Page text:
Low-Dose CT Scans May Help Spot Early Lung Cancer
But expert notes questions about frequency remain
WebMD News Archive
While the new study found that 6 percent of the study participants had lung cancer, the earlier trial found only about 4 percent did, Yoon added.
Yoon noted there were significant differences between the two studies: Hers included many fewer people; scanning technology used in her study was more advanced than that used in the earlier research; and Yoon's patients were predominantly male and most had COPD.
Also, her study focused on finding evidence of cancer, rather than tracking cancer deaths, as the national screening trial did.
One of the issues concerning screening tests, including those for lung cancer, is that sometimes the test is inconclusive, noted Yoon. Many of the nodules detected are harmless, often the result of inflammation or scarring. "Our experience says it's good to have [a CT scan] but we don't know what the impact really is," she explained. After a lung nodule is found, some people don't like the idea of waiting a year and then having another scan.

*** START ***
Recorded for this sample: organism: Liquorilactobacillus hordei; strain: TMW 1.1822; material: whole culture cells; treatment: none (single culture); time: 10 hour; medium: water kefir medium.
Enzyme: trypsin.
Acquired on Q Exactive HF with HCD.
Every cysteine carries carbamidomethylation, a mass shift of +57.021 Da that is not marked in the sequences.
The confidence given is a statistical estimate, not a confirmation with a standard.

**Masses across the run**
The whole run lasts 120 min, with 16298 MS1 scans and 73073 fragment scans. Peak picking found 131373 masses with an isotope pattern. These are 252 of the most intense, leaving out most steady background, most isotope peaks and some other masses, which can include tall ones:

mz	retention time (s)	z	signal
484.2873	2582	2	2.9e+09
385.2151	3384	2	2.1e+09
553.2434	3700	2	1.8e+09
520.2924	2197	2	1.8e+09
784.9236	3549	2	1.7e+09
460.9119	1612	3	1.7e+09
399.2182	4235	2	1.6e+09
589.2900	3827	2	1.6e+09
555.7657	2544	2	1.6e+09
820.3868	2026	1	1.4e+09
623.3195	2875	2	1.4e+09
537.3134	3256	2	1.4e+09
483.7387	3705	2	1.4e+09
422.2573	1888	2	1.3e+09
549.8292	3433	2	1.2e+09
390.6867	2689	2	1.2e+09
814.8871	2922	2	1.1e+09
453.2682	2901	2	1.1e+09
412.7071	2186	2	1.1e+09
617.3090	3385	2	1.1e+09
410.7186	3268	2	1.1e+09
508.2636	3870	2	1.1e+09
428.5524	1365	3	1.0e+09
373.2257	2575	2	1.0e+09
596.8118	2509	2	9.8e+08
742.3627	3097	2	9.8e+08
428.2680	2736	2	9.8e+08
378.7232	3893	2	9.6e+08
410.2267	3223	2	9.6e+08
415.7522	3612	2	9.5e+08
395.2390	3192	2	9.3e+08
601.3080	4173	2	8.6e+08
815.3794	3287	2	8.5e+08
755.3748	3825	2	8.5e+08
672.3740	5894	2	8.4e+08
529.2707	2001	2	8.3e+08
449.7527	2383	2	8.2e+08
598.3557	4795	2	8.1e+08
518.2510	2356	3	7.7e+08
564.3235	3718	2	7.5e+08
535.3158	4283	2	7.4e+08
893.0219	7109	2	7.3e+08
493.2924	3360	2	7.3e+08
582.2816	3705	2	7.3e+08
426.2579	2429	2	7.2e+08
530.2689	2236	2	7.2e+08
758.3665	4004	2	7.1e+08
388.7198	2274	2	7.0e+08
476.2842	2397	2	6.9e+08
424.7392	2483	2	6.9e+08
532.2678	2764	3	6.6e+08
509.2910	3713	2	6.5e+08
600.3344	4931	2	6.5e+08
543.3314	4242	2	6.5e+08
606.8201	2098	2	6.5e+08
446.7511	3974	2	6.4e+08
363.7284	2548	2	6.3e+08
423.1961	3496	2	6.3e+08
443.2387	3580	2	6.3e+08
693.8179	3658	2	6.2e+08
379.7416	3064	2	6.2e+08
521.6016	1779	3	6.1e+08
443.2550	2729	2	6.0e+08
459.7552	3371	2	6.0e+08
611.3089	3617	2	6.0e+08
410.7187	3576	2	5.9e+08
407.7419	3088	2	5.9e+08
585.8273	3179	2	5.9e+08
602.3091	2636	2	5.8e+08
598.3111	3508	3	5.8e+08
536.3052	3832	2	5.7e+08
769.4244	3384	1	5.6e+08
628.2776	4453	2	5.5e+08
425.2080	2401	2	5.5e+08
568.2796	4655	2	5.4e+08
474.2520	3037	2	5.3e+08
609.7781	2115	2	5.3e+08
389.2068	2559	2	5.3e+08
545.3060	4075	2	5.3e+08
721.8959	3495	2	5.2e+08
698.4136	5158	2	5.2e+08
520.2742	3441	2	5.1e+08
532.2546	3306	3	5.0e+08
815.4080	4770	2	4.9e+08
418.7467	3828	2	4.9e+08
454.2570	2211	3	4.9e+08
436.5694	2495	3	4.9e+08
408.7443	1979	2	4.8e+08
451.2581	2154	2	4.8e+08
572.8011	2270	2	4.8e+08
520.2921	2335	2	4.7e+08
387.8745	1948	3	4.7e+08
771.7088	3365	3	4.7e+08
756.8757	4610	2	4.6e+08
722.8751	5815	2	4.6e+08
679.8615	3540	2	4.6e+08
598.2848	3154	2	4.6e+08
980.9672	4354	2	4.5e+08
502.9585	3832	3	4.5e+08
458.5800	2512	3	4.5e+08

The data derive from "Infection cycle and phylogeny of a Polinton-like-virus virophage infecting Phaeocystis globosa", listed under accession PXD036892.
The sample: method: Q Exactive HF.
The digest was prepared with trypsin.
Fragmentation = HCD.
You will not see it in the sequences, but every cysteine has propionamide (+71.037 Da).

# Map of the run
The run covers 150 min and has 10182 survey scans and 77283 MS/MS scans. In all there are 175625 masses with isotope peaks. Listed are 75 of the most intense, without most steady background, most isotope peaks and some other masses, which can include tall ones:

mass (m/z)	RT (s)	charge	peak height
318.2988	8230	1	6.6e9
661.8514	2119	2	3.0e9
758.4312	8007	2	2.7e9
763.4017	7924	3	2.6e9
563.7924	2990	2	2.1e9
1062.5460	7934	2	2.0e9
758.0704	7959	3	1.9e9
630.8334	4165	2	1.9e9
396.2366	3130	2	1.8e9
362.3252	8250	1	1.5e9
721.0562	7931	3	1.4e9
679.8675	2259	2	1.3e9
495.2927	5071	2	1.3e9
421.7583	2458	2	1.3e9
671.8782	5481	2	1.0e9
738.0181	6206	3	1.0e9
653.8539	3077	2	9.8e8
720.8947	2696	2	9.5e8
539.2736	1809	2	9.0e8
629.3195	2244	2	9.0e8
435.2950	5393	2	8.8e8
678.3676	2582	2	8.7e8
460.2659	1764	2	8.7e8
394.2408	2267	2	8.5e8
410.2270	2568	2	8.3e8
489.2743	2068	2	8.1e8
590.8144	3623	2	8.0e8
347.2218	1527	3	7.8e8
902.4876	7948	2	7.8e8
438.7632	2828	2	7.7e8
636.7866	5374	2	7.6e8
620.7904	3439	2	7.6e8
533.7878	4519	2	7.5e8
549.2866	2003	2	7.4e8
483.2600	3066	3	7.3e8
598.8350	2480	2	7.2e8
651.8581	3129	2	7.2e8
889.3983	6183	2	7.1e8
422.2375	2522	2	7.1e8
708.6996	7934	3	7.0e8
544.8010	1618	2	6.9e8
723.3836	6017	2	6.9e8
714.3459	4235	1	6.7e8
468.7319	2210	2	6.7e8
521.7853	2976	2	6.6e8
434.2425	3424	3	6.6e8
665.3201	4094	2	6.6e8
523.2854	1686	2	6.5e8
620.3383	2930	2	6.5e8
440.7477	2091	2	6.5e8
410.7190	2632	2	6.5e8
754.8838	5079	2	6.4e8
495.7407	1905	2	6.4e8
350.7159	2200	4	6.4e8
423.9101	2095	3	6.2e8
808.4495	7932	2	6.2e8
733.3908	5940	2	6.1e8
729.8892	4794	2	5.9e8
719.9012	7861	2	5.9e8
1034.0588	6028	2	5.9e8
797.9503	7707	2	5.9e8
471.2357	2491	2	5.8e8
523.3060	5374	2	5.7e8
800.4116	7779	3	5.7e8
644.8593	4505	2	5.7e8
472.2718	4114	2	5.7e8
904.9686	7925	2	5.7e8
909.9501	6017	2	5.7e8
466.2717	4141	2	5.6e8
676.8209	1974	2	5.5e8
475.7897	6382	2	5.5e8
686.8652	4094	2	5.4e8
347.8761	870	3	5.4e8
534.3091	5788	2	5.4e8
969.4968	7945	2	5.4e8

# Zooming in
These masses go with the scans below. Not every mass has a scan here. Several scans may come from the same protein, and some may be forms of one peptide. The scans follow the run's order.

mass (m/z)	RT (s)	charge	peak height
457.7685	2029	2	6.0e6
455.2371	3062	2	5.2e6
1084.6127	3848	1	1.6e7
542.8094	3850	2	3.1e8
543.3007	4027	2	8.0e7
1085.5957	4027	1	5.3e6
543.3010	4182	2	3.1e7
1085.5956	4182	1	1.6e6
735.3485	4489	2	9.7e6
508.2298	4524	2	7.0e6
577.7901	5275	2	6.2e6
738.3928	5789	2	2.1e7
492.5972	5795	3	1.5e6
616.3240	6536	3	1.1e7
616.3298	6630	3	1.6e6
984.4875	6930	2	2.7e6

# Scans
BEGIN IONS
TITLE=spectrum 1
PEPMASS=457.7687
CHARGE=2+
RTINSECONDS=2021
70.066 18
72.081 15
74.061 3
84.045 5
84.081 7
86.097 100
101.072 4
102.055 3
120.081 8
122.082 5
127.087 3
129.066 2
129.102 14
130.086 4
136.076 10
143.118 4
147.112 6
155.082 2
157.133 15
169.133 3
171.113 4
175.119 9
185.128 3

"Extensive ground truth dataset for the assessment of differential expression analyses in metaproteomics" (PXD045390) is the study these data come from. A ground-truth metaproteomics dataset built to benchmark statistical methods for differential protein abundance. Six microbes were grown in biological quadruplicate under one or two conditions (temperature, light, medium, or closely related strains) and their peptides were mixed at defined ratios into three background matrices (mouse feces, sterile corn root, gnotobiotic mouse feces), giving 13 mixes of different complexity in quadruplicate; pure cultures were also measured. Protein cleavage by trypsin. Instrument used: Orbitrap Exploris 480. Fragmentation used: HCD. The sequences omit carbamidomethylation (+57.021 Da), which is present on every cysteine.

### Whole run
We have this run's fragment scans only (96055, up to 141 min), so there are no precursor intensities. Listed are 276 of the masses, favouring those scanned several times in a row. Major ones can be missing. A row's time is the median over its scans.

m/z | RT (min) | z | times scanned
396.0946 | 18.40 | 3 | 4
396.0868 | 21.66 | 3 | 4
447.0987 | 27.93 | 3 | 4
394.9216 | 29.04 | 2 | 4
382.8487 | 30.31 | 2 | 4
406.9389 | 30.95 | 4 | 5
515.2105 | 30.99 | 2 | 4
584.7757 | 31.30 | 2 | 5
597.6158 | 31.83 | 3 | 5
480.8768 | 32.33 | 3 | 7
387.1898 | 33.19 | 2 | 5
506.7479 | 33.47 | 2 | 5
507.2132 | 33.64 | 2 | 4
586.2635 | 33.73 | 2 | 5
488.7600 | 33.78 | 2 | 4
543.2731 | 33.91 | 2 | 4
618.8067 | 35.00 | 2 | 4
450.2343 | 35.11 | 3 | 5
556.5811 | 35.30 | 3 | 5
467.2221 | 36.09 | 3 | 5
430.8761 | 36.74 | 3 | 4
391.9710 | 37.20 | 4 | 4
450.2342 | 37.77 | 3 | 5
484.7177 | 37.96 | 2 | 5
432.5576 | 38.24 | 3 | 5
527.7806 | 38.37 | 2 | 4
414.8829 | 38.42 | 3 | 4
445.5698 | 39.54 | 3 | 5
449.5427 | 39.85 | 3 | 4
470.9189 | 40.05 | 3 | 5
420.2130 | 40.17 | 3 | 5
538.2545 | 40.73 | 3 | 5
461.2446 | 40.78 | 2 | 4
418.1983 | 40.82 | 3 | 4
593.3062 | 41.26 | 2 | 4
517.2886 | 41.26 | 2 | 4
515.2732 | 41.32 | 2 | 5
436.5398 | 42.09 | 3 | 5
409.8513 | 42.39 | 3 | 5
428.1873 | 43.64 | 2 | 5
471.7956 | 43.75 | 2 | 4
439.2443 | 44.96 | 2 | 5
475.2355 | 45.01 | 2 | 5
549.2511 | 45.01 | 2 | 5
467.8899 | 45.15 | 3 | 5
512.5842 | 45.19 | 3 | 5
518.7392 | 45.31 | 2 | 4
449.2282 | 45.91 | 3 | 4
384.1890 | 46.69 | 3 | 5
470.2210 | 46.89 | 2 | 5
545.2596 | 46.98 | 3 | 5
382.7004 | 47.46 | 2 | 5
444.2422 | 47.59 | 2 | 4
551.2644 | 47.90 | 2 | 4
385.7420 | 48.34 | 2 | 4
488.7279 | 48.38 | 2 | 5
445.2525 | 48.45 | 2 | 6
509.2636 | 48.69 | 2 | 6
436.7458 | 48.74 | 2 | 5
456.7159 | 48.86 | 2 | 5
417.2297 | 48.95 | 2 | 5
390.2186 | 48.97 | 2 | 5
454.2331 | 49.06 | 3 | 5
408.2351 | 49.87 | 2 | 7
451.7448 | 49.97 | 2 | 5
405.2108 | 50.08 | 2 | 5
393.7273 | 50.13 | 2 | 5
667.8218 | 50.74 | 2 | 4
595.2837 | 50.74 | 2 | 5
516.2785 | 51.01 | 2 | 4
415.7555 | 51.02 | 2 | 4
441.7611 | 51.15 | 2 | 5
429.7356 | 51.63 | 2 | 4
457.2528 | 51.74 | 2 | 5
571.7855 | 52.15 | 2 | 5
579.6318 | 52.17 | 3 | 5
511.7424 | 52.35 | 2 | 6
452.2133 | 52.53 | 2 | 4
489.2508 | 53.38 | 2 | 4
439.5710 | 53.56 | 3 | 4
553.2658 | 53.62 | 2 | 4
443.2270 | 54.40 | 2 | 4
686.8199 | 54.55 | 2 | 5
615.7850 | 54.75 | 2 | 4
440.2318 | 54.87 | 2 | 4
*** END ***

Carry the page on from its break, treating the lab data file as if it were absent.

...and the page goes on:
"Some people worry so much they can't wait, and others, when we tell them they can wait a year to see what happens, they think they can still smoke since they don't have a big mass," she said.
But how often should people be scanned? "The current thought is that if you have a normal first exam, doing an annual exam would be satisfactory," Machnicki noted. "Whether or not longer intervals would be effective has not been tested."
Aggressive cancers may start and grow so quickly that they may be impossible to detect at a curable stage with any current technology, experts say.
Because this study was presented at a medical meeting, the data and conclusions should be viewed as preliminary until published in a peer-reviewed journal.